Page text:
August 15 this year marks the 70th anniversary of the end of World War II. At the time I will be visiting India for four nights and five days. My schedule consists of talks with the Minister of Road Transport and Highways, the Minister of Tourism, a former Deputy Prime Minister called the Kingmaker, the owner of an expansive hotel chain, famous movie producers and others.
It is my third time visiting India, one of the foremost pro-Japan nations in the world. I have visited eighty different countries and had talks with the leading figures in each. Regardless of the country, when meeting face-to-face all of them praise Japan’s post-war economic growth, ODA etc., and the contributions those brought to the world. At the same time they recognize that it is because of Japan that China and Korea have developed to the point where they are now. However, in Japan education and press coverage continue to promote history fabricated by China and Korea, claiming that Japan was the invader during the World War, repeatedly carried out massacres and forcibly transported numerous women into work as sex slaves.
Many of the people who argue that Japan was the invader in newspapers and on TV consider the Huanggutun incident to be the beginning. Many Japanese people still assume that Colonel Daisaku Komoto ordered the assassination of Zhang Zuolin by destroying his train with explosives. However, knowing that a Russian historian by the name of Dmitri Prokhorov has written that the crime was committed by the Soviet secret service, I travelled to meet him in Saint Petersburg on September 22, 2009.
The following is a reprint of the first half of my conversation with Mr. Prokhorov, originally published in the 2009 Apple Town December issue.
Motoya Thank you very much for agreeing to this interview. I have wanted to meet you (Mr. Prokhorov) since 2005 when Mao: The Unknown Story by Jung Chang was published in Japan. In the book it is written that the 1928 Huanggutun incident was the work of the Soviet secret service, and the source of that information was The GRU Empire written by you, Mr. Prokhorov.
Prokhorov My pleasure. Actually The GRU Empire does not mention the Zhang Zuolin incident. I first wrote about the Huanggutun incident for a military newspaper in 2002, and two years later in 2004 a passage about who killed Zhang Zuolin in KGB – Special Operations of Soviet Intelligence.
Motoya This is a copy of the book KGB – Special Operations of Soviet Intelligence, then. How many copies did it sell in Russia?
Prokhorov 55 thousand copies in total.
Motoya Was it published outside of Russia?
Prokhorov Neither I nor my co-author Alexander Kolpakidi knew about it, but I’ve heard that it was published in Germany. Aside from that I don’t know.
Motoya What are the contents of the book like?
Prokhorov The book is about incidents involving KGB that took place outside of Russia. The Zhang Zuolin incident is one of them. In addition to the profile of Zhang Zuolin, the book provides an account of why the Soviet Union wanted to assassinate him and describes an attempted assassination two years before the bomb killing in June 1928.
Motoya I didn’t know there was an unsuccessful attempt. What reason did the Soviet Union have to make two attempts on Zhang Zuolin’s life?
Prokhorov At the time the people with power in China were divided into those who supported the communist party and those who were against it, like Zhang Zuolin. Zhang supported the Russian counter-revolutionaries, the White Army. Finally, he patrolled the Chinese Eastern Railway, making him decisively opposed to the Soviet Union.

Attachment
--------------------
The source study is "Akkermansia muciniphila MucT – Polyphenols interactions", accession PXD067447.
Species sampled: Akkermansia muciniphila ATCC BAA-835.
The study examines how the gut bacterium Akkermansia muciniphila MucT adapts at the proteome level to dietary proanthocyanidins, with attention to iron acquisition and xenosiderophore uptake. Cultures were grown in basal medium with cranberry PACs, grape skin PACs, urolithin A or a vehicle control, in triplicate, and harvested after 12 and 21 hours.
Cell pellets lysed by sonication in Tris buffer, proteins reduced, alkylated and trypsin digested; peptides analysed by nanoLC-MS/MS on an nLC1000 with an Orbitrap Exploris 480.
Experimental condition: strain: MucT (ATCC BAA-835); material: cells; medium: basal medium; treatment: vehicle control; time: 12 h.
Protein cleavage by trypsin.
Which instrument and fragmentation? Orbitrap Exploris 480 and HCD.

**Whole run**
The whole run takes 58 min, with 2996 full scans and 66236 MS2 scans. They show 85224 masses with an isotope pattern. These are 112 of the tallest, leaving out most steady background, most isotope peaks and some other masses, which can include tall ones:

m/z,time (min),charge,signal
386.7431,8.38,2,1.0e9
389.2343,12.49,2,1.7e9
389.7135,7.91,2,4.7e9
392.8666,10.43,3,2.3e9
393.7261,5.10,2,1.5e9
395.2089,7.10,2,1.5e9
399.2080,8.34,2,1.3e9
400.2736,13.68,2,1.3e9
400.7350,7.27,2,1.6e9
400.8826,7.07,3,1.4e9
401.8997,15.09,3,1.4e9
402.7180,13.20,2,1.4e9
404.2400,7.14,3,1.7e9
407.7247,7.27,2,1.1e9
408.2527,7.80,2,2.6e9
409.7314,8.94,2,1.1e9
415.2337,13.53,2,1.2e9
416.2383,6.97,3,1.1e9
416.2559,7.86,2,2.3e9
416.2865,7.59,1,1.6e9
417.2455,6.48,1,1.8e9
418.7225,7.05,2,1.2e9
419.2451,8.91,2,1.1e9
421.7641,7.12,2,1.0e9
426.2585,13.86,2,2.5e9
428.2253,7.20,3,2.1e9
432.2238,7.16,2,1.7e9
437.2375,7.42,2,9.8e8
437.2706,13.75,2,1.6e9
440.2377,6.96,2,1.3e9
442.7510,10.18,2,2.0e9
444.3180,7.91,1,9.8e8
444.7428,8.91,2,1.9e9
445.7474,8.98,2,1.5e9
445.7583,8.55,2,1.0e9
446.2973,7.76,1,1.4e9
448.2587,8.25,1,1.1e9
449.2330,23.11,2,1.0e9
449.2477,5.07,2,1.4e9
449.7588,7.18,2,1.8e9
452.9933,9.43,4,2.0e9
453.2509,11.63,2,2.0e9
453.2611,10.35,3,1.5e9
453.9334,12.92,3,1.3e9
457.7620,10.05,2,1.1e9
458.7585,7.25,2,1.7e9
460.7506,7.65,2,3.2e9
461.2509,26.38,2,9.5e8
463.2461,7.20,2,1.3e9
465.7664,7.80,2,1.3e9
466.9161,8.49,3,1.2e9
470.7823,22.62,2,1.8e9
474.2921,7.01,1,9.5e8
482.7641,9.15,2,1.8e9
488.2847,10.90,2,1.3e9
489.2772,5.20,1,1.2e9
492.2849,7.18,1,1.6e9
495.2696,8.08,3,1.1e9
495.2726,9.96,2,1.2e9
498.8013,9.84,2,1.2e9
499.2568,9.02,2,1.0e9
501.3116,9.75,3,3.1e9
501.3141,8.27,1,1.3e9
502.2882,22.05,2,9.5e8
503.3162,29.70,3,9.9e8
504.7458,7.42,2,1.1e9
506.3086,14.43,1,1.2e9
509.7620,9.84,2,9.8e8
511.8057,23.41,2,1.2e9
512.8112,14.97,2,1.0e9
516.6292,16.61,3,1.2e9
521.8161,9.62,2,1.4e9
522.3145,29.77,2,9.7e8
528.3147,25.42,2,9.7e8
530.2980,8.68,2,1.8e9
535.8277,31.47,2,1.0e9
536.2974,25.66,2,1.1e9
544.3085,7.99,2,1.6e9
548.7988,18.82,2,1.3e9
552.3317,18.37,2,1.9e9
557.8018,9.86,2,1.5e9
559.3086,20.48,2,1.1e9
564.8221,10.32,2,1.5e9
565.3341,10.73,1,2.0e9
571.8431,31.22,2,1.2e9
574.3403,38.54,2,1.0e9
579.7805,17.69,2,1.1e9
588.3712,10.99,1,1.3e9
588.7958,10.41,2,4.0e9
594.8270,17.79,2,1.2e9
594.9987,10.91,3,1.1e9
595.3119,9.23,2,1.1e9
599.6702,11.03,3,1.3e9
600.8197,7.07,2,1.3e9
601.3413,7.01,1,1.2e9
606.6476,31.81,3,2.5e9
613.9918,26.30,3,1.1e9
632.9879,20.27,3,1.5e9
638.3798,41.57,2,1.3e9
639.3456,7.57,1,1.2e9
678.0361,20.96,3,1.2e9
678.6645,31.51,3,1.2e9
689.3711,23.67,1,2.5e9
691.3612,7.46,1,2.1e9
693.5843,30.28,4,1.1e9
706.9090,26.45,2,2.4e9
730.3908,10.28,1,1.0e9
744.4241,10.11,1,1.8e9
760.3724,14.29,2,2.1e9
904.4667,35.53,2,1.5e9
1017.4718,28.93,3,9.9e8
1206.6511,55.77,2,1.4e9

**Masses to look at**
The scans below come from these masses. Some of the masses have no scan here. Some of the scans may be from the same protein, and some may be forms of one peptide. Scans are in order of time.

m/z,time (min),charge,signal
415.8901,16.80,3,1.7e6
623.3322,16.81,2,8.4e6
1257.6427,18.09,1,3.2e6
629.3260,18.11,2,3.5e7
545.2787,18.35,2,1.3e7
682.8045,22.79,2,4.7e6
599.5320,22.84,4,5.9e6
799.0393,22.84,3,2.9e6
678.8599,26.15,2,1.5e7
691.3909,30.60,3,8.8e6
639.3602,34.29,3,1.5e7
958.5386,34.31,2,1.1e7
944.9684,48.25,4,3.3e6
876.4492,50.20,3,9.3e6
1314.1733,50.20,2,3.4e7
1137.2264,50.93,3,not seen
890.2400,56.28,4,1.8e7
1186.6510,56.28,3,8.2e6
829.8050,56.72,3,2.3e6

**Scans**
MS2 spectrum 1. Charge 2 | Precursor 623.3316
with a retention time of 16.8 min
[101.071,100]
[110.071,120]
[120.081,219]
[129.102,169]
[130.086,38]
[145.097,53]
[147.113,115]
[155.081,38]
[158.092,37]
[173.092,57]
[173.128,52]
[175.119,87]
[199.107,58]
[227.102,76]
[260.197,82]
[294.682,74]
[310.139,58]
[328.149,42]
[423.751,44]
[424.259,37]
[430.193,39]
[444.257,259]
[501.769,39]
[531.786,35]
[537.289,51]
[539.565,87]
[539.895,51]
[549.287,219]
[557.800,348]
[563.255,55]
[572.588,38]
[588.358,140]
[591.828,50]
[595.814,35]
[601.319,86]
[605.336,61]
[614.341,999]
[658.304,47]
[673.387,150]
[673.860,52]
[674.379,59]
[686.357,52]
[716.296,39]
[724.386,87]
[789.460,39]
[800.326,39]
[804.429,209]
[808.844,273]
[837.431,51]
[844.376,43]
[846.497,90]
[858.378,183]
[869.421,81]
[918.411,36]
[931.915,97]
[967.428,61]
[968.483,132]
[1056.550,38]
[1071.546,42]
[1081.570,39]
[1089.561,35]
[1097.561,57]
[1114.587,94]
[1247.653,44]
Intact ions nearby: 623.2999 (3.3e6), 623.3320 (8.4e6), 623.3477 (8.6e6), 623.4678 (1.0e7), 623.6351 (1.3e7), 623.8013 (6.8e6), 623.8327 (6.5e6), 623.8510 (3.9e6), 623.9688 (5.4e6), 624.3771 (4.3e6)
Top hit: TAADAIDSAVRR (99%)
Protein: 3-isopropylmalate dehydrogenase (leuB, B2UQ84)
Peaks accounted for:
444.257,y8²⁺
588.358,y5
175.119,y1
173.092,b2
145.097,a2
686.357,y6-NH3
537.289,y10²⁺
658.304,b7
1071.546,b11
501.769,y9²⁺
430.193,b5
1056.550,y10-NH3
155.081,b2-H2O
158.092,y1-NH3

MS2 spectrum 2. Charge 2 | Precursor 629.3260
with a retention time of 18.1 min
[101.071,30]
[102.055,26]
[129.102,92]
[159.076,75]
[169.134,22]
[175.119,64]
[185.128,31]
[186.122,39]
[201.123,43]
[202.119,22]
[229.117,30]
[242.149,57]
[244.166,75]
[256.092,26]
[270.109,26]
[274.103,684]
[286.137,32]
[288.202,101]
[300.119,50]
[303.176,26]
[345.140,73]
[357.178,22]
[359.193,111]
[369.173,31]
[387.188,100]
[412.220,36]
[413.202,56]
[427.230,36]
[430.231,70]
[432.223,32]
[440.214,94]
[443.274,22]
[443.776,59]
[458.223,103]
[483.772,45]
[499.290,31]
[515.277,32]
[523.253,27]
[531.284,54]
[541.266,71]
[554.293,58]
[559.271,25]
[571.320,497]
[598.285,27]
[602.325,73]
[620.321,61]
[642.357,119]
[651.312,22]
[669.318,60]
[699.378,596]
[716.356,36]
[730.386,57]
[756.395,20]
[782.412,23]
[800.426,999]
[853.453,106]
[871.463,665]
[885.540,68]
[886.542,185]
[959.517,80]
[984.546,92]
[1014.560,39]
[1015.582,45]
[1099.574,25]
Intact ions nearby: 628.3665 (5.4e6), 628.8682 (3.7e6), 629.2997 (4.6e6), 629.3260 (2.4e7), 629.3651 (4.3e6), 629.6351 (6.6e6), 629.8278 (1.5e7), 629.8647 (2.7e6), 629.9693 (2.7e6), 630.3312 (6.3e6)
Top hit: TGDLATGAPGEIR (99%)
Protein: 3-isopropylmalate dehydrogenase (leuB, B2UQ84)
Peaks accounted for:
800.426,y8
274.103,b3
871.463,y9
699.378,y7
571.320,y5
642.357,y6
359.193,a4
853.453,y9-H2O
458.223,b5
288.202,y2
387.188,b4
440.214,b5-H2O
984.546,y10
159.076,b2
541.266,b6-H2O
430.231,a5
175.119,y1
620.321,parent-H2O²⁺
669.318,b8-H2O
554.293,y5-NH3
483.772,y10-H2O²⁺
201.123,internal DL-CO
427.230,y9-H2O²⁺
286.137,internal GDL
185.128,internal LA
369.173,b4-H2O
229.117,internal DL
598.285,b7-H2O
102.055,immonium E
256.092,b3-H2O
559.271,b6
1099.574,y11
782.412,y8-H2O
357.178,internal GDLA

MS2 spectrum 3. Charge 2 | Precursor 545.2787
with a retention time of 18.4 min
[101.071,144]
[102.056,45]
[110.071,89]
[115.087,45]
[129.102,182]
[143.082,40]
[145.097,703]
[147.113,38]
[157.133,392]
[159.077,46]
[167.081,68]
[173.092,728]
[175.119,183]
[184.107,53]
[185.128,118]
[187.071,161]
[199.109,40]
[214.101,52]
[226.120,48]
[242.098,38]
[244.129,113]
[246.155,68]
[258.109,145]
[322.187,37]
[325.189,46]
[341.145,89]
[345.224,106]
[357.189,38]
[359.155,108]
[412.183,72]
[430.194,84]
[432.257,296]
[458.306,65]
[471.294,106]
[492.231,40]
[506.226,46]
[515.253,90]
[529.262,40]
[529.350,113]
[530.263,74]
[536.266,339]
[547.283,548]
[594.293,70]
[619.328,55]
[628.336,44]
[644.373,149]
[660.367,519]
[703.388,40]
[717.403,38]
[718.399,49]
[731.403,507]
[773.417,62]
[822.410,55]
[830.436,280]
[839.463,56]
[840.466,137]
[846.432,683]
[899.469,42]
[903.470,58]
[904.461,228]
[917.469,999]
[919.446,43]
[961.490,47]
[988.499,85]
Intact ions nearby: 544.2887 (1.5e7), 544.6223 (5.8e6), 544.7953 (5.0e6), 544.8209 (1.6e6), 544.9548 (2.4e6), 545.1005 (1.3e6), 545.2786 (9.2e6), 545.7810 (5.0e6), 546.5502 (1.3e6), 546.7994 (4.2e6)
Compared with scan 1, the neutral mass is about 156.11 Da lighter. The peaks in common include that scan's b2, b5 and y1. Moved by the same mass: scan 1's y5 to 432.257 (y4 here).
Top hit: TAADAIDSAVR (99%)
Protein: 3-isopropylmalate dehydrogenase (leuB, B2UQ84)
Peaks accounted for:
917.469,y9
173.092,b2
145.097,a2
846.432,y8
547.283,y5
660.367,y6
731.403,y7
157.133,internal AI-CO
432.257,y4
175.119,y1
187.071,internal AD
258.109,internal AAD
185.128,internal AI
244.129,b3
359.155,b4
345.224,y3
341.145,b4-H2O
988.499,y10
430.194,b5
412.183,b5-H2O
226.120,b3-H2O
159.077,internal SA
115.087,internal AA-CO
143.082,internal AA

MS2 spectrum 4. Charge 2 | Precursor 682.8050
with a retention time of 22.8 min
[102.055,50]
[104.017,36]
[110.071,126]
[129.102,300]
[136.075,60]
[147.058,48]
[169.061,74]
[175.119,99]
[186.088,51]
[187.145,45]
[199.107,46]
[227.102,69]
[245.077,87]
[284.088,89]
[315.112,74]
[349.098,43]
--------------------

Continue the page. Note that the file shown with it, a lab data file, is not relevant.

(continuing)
Motoya So that was the background. How were you able to research the activities of the secret service at the time?
Prokhorov I researched history books and contemporary newspapers, read other documents and exchanged information with other journalists. The starting point of my research was when I found a mention that an operative called Nahum Eitingon was involved with the Huanggutun incident from a book by the historian Volkogonov.
Motoya So from the outset there was someone there, pointing at the involvement of the Soviet Union.
Prokhorov Right. In the attempted assassination in September 1926, a Latvian Soviet operative by the name of Christopher Salnyn planned to kill Zhang Zuolin in his palace in Mukden by having a man called Brakhorov plant explosives. The plan was discovered by the Chinese and failed. It is conceivable that the 1928 plan was also supervised by Salnyn. He had connections to people in the Japanese military.
Motoya Does that mean that there were agents of the Soviet secret service in the Kwantung Army?
Prokhorov Not just Salnyn’s, there were agents of other Soviet operatives within the Kwantung Army as well. That is a fact.
Motoya Do you believe that Salnyn intentionally used a Japanese agent in order to make the operation seem Japanese?
Prokhorov Yes. An agent belonging to the Japanese military planted the explosives under orders from Salnyn.
Motoya You mentioned Nahum Eitingon, an operative who is known for leading the operation to assassinate Trotsky. Do you think that he was involved in the Huanggutun case in collaboration with Salnyn?
Prokhorov It’s possible that they were involved separately under orders from Moscow. They belonged to different organizations too. Salnyn worked for the military secret service GRU, while Eitingon belonged to the political secret service KGB. The two agencies did occasionally act together between 1924 and 1929, but we don’t know if the two men were connected.
Motoya In 1927 Zhang Zuolin ordered his troops to confine members of the Soviet diplomatic service to prevent the spread of Communism to Manchuria. Was the assassination a form of retaliation?
Prokhorov That could be one of the reasons.
Motoya Do you know of a man called Ivan Vinarov?
Prokhorov I do. He was one of Salnyn’s agents.
Motoya I have heard that Vinarov was in the adjoining car of the train at the time of the explosion that killed Zhang Zuolin.
Prokhorov This is the first time I hear that. I investigated Vinarov as well, but found no documents suggesting that he was involved in the Zhang Zuolin case. Although it’s true that Vinarov, a Bulgarian, was in China at the time of the incident.
Motoya He published an autobiography called Soldier of the Hidden War in Bulgaria. In the book he writes that he was in the adjoining car and took photographs immediately after the incident. The photographs are in the book as well. He also writes that he met Sorge in Shanghai in 1920.